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Almost half of all women over 15 years-old in Mexico have been victims of violence by their partner, according to the 2011 Dynamics of Domestic Relationships national survey of the National Institute of Statistics and Geography (INEGI).
“Family violence can be manifested in different ways. The important thing is to learn to identify [them], distinguishing the sporadic incidents of bad mood or irritability from truly violent and controlling behaviors that occur regularly,” points out the National Population Council (CONAPO), part of the Secretariat of the Interior, which categorizes violence against women as emotional or psychological, physical, sexual, and economic or patrimonial.
Many women are victims of many types of violence at the same time. Even though emotional violence—insults, threats, and humiliation—is the most reported (90.6 percent), 58 percent of interviewed women mention being victims of economic violence, followed by physical violence (32.1 percent) and sexual violence (12.9 percent).
Little is said about economic or patrimonial violence, regarded by CONAPO “as a way to scare, submit or impose one’s will on another by using economic resources or personal property. If the aggressor is the head of household or the caretaker of the family, [this person] will demand all sorts of explanations from the partner to ‘give money”, or the aggressor will give less money than the necessary. It can also happen that, even though the family needs [more] resources, the aggressor will prevent the partner from working to eliminate the possibility of economic autonomy and so the aggressor can continue to control the family”.
“Another form of economic violence happens when the aggressor destroys the personal property of the other [person] or uses personal economic resources and those of the victim only for his/her own benefit (alcohol, friends, etc),” adds CONAPO.
A female victim of economic violence is absolutely dependent on their abuser, who does not allow her to work or study and denies her money to satisfy her most basic needs. In many cases, this type of abuser also uses emotional, physical, and even sexual violence against the woman.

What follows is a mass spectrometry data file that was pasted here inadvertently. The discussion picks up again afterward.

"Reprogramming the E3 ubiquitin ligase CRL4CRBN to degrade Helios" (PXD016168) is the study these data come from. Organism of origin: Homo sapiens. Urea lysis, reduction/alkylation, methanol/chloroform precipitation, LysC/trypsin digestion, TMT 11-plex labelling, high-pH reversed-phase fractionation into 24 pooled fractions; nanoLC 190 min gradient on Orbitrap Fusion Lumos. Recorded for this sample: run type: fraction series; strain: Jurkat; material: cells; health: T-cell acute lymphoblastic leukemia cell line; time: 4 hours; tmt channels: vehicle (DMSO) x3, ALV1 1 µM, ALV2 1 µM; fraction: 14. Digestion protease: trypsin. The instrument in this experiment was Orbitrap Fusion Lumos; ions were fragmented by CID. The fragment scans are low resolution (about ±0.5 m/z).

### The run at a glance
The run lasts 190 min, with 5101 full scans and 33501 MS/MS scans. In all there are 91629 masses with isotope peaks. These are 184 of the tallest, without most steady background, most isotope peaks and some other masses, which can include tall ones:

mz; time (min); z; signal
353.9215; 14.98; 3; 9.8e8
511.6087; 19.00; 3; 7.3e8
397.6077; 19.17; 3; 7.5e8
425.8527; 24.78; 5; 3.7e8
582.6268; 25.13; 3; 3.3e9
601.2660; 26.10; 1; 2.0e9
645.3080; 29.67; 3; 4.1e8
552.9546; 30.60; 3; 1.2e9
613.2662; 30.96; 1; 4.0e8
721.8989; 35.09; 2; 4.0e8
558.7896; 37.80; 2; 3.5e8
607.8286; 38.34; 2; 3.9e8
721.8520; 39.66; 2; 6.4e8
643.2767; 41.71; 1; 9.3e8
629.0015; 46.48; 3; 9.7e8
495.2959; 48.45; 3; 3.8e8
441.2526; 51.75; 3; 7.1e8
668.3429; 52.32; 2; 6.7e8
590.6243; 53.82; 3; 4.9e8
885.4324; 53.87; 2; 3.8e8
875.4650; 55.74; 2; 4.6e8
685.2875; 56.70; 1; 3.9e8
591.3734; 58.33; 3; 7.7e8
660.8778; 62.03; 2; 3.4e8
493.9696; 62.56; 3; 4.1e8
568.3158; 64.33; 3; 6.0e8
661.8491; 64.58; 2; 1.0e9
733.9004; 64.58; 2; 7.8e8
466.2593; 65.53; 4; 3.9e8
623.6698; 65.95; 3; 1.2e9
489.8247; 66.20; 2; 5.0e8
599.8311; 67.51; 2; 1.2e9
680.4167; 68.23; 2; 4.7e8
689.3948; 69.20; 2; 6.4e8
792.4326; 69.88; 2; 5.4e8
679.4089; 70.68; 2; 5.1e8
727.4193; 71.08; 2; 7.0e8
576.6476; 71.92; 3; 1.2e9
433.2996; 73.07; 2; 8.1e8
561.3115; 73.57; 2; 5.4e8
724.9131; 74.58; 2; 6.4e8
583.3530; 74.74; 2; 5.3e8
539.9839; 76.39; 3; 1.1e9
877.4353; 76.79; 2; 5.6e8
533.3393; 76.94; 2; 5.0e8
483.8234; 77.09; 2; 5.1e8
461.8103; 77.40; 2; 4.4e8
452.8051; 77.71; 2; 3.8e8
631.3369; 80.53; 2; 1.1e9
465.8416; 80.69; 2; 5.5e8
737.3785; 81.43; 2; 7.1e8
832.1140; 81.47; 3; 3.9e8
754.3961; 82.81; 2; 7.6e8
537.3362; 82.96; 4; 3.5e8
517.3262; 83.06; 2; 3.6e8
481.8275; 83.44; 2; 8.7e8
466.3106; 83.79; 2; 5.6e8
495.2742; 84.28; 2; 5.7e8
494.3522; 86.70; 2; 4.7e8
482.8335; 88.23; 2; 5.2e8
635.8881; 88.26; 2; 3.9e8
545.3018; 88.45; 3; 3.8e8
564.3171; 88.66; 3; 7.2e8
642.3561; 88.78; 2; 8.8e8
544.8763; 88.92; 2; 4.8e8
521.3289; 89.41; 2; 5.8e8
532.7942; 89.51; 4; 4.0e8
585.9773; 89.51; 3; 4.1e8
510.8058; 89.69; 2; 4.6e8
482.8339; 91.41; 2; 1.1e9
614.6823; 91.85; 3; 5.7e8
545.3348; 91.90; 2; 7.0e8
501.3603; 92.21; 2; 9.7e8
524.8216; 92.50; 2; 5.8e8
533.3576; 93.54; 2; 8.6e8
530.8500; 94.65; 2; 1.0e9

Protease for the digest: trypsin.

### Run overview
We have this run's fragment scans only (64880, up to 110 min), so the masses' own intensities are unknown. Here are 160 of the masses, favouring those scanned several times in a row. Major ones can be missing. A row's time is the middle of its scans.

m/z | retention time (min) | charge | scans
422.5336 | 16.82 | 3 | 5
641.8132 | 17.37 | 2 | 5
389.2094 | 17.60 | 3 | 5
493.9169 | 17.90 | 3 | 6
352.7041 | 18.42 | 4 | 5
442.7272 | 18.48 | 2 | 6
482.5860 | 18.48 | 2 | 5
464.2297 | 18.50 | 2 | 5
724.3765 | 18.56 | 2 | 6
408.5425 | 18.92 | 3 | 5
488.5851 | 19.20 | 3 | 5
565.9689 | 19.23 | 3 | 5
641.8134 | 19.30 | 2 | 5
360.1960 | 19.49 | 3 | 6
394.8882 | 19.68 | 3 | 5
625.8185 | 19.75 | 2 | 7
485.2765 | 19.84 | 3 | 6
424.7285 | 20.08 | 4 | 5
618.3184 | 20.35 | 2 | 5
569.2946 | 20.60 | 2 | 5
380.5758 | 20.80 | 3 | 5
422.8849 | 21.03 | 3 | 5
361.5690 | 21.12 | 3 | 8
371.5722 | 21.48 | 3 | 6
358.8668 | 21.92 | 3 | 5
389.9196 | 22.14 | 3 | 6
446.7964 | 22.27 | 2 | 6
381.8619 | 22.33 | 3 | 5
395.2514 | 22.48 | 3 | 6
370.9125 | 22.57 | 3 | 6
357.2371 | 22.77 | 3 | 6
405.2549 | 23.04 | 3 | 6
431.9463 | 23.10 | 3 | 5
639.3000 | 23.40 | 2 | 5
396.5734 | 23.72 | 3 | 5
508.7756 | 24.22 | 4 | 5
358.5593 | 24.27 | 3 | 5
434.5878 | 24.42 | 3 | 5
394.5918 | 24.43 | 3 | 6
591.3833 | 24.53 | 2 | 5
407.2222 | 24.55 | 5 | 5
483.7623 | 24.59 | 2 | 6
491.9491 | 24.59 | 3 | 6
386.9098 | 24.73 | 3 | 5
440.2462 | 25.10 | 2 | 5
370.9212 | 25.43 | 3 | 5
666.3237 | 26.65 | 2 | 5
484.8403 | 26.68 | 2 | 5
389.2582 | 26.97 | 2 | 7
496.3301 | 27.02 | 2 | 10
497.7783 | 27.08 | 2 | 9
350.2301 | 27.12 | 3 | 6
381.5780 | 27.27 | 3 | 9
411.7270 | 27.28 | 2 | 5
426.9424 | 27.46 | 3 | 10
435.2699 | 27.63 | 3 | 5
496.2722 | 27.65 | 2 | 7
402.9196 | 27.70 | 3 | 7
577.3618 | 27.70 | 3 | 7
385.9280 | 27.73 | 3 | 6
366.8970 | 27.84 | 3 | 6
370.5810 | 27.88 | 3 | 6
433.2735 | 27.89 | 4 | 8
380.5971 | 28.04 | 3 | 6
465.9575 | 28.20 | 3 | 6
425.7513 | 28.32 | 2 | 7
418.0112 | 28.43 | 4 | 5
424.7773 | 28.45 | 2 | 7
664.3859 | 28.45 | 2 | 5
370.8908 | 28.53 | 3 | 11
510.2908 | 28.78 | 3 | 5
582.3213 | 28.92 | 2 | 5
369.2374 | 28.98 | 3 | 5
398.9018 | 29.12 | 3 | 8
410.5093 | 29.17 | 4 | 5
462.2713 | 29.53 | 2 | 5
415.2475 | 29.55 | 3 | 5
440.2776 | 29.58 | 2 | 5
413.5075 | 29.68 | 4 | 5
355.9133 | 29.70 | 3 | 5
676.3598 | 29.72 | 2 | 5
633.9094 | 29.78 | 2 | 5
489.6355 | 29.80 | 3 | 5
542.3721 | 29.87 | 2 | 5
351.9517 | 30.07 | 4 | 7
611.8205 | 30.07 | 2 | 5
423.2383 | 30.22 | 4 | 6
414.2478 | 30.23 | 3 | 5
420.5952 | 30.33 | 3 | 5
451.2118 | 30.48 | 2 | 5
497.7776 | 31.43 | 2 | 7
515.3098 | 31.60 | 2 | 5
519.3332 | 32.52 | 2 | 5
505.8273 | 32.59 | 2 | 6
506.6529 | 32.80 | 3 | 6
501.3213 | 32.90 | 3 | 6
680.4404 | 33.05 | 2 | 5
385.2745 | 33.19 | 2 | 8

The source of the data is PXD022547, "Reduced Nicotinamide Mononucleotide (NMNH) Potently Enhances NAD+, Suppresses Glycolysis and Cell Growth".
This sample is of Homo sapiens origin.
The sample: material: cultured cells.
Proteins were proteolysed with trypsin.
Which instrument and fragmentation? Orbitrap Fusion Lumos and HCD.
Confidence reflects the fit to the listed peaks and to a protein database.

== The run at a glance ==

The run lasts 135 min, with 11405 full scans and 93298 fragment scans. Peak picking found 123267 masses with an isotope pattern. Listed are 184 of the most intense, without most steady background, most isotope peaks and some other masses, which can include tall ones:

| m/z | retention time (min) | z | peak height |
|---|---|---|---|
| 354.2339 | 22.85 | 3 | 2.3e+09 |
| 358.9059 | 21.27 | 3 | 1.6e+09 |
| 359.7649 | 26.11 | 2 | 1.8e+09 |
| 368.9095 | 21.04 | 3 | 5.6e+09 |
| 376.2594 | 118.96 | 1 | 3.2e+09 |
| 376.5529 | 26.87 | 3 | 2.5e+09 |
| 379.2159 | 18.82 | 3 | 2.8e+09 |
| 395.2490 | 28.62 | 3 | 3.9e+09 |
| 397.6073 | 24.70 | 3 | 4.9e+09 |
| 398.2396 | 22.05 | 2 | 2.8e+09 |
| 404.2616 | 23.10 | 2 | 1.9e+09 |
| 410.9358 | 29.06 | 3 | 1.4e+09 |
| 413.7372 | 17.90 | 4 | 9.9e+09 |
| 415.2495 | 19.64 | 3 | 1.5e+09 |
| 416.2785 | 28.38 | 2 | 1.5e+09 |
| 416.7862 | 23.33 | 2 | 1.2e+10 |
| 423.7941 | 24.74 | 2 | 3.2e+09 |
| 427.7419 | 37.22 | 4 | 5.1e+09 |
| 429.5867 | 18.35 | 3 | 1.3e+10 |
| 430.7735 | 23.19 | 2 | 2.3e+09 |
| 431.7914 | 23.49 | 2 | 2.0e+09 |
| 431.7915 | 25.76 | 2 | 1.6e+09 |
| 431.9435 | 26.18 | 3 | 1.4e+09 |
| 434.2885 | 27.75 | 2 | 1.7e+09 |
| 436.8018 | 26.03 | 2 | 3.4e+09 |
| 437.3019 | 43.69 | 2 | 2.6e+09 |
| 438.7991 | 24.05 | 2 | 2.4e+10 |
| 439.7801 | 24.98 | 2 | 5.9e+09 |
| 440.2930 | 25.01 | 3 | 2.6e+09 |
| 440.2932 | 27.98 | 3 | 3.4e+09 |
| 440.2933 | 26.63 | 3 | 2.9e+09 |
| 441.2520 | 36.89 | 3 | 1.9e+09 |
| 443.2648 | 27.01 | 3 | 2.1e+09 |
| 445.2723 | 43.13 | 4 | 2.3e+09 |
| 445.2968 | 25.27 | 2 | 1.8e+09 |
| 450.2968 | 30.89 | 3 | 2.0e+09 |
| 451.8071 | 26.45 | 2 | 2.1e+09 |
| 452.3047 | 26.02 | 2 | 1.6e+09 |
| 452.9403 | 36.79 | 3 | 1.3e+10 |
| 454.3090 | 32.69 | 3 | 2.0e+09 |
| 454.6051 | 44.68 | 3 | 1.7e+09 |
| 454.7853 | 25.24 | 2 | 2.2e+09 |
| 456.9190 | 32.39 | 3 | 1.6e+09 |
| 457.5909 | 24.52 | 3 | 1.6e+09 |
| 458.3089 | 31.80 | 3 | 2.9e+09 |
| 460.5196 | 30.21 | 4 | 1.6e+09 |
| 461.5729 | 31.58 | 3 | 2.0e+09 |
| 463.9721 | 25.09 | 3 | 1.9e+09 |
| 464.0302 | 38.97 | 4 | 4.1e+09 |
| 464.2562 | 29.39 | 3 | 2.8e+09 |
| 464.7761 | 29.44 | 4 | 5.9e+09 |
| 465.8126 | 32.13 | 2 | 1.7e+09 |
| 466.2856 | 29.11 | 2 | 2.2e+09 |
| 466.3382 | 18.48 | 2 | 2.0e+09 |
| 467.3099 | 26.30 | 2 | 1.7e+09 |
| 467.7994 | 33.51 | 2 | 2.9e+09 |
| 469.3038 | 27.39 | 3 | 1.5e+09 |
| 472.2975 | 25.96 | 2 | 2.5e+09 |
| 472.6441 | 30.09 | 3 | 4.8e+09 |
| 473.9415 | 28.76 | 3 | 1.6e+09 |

According to Mar Morales, columnist for the Mexican news bulletin SDPnoticias, “this type of violence goes undetected, and is even considered ‘normal’ to believe that domestic resources must be managed only by the man”.
“Many would think that in our country this type of abuse is increasingly [rare] since women are increasingly more independent, yet I know more than a few cases in which the woman, despite working, gives her husband her entire paycheck and never has access to the money that is spent in the home,” she adds.
Morales points to having no access to the family’s bank accounts, having to ask the husband for money to buy even the most basic things for the home, risking the health and even life of some family member because of a lack of resources or because they are denied, hiding the acquisition of goods, in the case of divorce, threatening the woman with “leaving her on the street” or taking away her children to not have to support her as some of the warning signs of economic violence.
“It’s unnecessary to say that economic violence hurts the self-esteem of the victim,”concludes Morales. “If a woman is in this situation, she must ask for help immediately. Not only are shouting, threatening, beating or psychological violence punished in our society; economic violence must be reported to the pertinent institution”.—Latinamerica Press.